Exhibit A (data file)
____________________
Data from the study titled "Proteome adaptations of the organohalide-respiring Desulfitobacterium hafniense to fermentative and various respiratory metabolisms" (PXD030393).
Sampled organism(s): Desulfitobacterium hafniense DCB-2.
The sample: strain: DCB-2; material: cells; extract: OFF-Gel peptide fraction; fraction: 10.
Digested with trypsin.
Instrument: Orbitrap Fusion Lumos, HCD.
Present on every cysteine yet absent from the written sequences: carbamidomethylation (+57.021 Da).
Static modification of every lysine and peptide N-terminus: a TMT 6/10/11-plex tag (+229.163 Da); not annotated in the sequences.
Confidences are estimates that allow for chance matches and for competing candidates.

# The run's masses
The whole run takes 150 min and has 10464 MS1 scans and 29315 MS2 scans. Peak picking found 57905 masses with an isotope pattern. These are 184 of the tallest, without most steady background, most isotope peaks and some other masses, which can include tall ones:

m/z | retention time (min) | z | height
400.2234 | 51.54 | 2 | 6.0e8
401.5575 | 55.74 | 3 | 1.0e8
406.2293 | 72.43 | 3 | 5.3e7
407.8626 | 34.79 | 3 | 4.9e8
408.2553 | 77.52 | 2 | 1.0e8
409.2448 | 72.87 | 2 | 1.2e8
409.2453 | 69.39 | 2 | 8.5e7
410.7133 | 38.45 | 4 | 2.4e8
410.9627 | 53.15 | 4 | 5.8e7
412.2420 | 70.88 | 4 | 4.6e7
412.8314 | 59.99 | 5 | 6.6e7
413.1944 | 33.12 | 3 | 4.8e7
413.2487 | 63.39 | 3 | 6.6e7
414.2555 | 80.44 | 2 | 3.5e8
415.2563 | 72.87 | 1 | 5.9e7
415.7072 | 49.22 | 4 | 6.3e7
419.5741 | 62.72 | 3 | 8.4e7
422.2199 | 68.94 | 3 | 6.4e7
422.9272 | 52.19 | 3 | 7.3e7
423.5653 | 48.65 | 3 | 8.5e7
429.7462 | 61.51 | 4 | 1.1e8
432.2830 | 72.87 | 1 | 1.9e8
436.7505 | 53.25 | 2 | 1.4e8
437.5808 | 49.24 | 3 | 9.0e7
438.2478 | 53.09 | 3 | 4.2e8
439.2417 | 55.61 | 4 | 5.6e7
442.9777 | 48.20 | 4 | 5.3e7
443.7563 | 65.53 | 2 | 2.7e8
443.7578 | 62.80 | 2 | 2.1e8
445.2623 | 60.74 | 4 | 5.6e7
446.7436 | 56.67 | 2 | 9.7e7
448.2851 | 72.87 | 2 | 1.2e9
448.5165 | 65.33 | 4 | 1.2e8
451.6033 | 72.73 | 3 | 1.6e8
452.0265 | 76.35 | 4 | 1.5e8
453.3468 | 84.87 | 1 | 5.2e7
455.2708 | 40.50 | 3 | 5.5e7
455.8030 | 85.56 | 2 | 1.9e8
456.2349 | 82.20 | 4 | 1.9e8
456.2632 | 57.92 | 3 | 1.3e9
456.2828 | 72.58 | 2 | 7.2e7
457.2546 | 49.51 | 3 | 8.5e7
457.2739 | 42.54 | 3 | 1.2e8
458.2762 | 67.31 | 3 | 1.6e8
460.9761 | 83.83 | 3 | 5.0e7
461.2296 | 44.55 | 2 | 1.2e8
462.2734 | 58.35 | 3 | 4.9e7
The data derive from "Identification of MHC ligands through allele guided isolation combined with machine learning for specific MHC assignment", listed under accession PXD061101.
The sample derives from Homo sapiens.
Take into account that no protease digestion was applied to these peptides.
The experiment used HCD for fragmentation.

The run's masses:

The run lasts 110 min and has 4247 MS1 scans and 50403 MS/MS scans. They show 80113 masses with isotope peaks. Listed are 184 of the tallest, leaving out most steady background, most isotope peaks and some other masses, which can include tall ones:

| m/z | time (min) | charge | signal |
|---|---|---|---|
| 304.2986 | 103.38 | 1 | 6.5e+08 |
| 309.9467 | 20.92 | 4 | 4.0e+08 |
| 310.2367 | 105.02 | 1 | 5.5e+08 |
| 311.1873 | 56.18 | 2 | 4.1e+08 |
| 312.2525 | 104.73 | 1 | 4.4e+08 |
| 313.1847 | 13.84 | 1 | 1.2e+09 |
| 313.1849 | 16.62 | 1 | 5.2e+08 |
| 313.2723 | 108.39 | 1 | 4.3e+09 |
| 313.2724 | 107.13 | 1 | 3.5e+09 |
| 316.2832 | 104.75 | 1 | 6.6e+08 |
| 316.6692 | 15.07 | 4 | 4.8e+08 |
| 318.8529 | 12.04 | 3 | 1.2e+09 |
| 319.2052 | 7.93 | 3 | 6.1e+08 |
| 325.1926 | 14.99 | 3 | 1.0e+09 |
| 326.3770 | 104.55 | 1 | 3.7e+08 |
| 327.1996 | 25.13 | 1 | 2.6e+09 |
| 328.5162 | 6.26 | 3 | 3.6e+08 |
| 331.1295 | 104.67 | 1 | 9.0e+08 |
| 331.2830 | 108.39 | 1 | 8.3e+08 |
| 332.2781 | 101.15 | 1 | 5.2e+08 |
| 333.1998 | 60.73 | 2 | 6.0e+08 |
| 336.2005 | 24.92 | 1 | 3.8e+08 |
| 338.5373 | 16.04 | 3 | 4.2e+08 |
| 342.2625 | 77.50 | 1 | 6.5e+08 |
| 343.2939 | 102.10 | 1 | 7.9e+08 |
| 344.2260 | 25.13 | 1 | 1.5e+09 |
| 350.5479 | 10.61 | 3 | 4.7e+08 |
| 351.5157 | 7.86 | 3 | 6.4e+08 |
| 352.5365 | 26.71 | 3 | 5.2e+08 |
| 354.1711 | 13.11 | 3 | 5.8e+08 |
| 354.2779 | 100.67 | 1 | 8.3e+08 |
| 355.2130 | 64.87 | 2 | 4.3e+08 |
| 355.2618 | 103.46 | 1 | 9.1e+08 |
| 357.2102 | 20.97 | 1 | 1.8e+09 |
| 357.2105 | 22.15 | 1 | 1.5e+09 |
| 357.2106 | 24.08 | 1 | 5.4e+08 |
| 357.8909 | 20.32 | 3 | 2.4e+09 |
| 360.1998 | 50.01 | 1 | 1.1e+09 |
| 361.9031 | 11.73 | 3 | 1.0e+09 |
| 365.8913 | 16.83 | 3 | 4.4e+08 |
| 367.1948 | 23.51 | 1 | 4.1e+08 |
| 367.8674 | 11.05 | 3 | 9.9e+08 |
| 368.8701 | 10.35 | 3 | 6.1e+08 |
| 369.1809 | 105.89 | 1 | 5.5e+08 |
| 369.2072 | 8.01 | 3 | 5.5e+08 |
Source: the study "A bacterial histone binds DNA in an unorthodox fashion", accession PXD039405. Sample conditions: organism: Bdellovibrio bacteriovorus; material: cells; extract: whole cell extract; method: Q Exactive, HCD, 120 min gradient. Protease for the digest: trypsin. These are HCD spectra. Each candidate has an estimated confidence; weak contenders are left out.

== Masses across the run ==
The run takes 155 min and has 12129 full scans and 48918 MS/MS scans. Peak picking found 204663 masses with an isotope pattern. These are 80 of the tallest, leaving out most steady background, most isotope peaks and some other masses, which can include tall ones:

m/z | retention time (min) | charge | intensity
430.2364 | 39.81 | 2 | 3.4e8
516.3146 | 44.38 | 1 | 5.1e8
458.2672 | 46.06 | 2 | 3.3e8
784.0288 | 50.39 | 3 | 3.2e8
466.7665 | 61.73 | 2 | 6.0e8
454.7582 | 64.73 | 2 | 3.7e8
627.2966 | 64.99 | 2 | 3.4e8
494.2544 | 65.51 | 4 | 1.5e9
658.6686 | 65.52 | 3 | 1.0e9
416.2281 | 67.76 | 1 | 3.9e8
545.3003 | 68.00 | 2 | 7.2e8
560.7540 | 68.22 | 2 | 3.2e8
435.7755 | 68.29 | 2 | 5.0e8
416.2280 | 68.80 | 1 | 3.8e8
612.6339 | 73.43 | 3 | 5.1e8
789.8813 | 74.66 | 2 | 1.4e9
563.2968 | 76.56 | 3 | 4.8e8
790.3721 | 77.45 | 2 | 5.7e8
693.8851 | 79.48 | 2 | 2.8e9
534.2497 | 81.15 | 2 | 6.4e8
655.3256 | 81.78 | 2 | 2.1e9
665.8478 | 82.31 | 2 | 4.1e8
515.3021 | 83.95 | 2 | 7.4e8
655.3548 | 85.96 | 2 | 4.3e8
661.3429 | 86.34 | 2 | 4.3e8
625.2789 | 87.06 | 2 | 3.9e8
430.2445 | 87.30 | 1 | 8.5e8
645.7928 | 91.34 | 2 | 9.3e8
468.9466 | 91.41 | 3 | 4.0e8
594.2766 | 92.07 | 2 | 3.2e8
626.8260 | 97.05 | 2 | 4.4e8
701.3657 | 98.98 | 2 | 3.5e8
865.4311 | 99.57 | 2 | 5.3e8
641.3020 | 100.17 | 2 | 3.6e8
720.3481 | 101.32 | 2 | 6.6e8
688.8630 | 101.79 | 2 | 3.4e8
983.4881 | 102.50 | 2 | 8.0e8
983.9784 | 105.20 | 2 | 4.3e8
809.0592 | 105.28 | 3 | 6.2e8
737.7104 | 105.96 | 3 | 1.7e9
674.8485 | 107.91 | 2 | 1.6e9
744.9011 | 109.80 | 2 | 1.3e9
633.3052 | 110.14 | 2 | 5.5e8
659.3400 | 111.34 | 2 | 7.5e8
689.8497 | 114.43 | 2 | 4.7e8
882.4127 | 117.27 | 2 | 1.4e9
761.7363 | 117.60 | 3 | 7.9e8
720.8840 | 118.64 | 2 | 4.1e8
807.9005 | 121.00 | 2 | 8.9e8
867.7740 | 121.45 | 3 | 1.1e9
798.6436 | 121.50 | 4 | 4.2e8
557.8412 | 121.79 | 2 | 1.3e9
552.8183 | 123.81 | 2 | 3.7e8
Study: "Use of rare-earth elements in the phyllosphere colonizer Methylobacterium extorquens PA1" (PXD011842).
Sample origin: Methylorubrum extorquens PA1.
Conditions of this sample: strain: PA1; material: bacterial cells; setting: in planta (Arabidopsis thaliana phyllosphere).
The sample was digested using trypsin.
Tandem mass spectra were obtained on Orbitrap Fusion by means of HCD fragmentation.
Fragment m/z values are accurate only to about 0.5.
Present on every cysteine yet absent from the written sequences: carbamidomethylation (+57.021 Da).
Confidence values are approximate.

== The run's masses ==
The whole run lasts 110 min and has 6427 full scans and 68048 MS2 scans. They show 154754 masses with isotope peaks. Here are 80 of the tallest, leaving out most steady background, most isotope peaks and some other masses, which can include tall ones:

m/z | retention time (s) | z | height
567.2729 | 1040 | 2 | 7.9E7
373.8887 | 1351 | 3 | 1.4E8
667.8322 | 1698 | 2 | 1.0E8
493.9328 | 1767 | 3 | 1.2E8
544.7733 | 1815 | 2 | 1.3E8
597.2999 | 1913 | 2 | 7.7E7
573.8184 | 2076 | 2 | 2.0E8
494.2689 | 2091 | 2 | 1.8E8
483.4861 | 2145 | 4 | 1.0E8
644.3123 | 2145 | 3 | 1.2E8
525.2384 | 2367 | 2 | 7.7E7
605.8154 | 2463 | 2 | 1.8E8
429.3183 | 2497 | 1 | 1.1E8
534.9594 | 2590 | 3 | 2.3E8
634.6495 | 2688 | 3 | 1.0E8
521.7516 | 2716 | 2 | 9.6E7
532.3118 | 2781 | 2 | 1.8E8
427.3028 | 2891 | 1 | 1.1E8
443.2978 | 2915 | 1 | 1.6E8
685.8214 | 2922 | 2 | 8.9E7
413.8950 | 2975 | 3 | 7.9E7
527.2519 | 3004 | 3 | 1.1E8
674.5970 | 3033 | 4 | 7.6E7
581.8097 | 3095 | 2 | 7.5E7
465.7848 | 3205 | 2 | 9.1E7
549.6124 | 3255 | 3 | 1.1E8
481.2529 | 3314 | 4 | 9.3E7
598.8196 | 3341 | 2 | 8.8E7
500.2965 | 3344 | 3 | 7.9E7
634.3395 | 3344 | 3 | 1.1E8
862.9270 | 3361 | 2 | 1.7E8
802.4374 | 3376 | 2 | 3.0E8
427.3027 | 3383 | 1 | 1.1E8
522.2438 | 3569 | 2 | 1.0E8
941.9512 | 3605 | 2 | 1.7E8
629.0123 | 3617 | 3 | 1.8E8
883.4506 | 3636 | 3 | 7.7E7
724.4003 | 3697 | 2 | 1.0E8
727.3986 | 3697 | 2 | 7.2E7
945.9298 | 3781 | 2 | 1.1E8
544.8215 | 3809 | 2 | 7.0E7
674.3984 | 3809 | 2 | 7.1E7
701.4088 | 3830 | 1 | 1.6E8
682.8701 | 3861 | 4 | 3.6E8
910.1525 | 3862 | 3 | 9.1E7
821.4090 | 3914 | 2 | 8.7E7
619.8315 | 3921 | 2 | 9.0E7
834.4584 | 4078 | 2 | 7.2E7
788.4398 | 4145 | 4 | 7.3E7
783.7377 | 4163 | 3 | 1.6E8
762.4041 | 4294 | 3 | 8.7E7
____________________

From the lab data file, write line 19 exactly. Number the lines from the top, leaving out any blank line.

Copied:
410.7133 | 38.45 | 4 | 2.4e8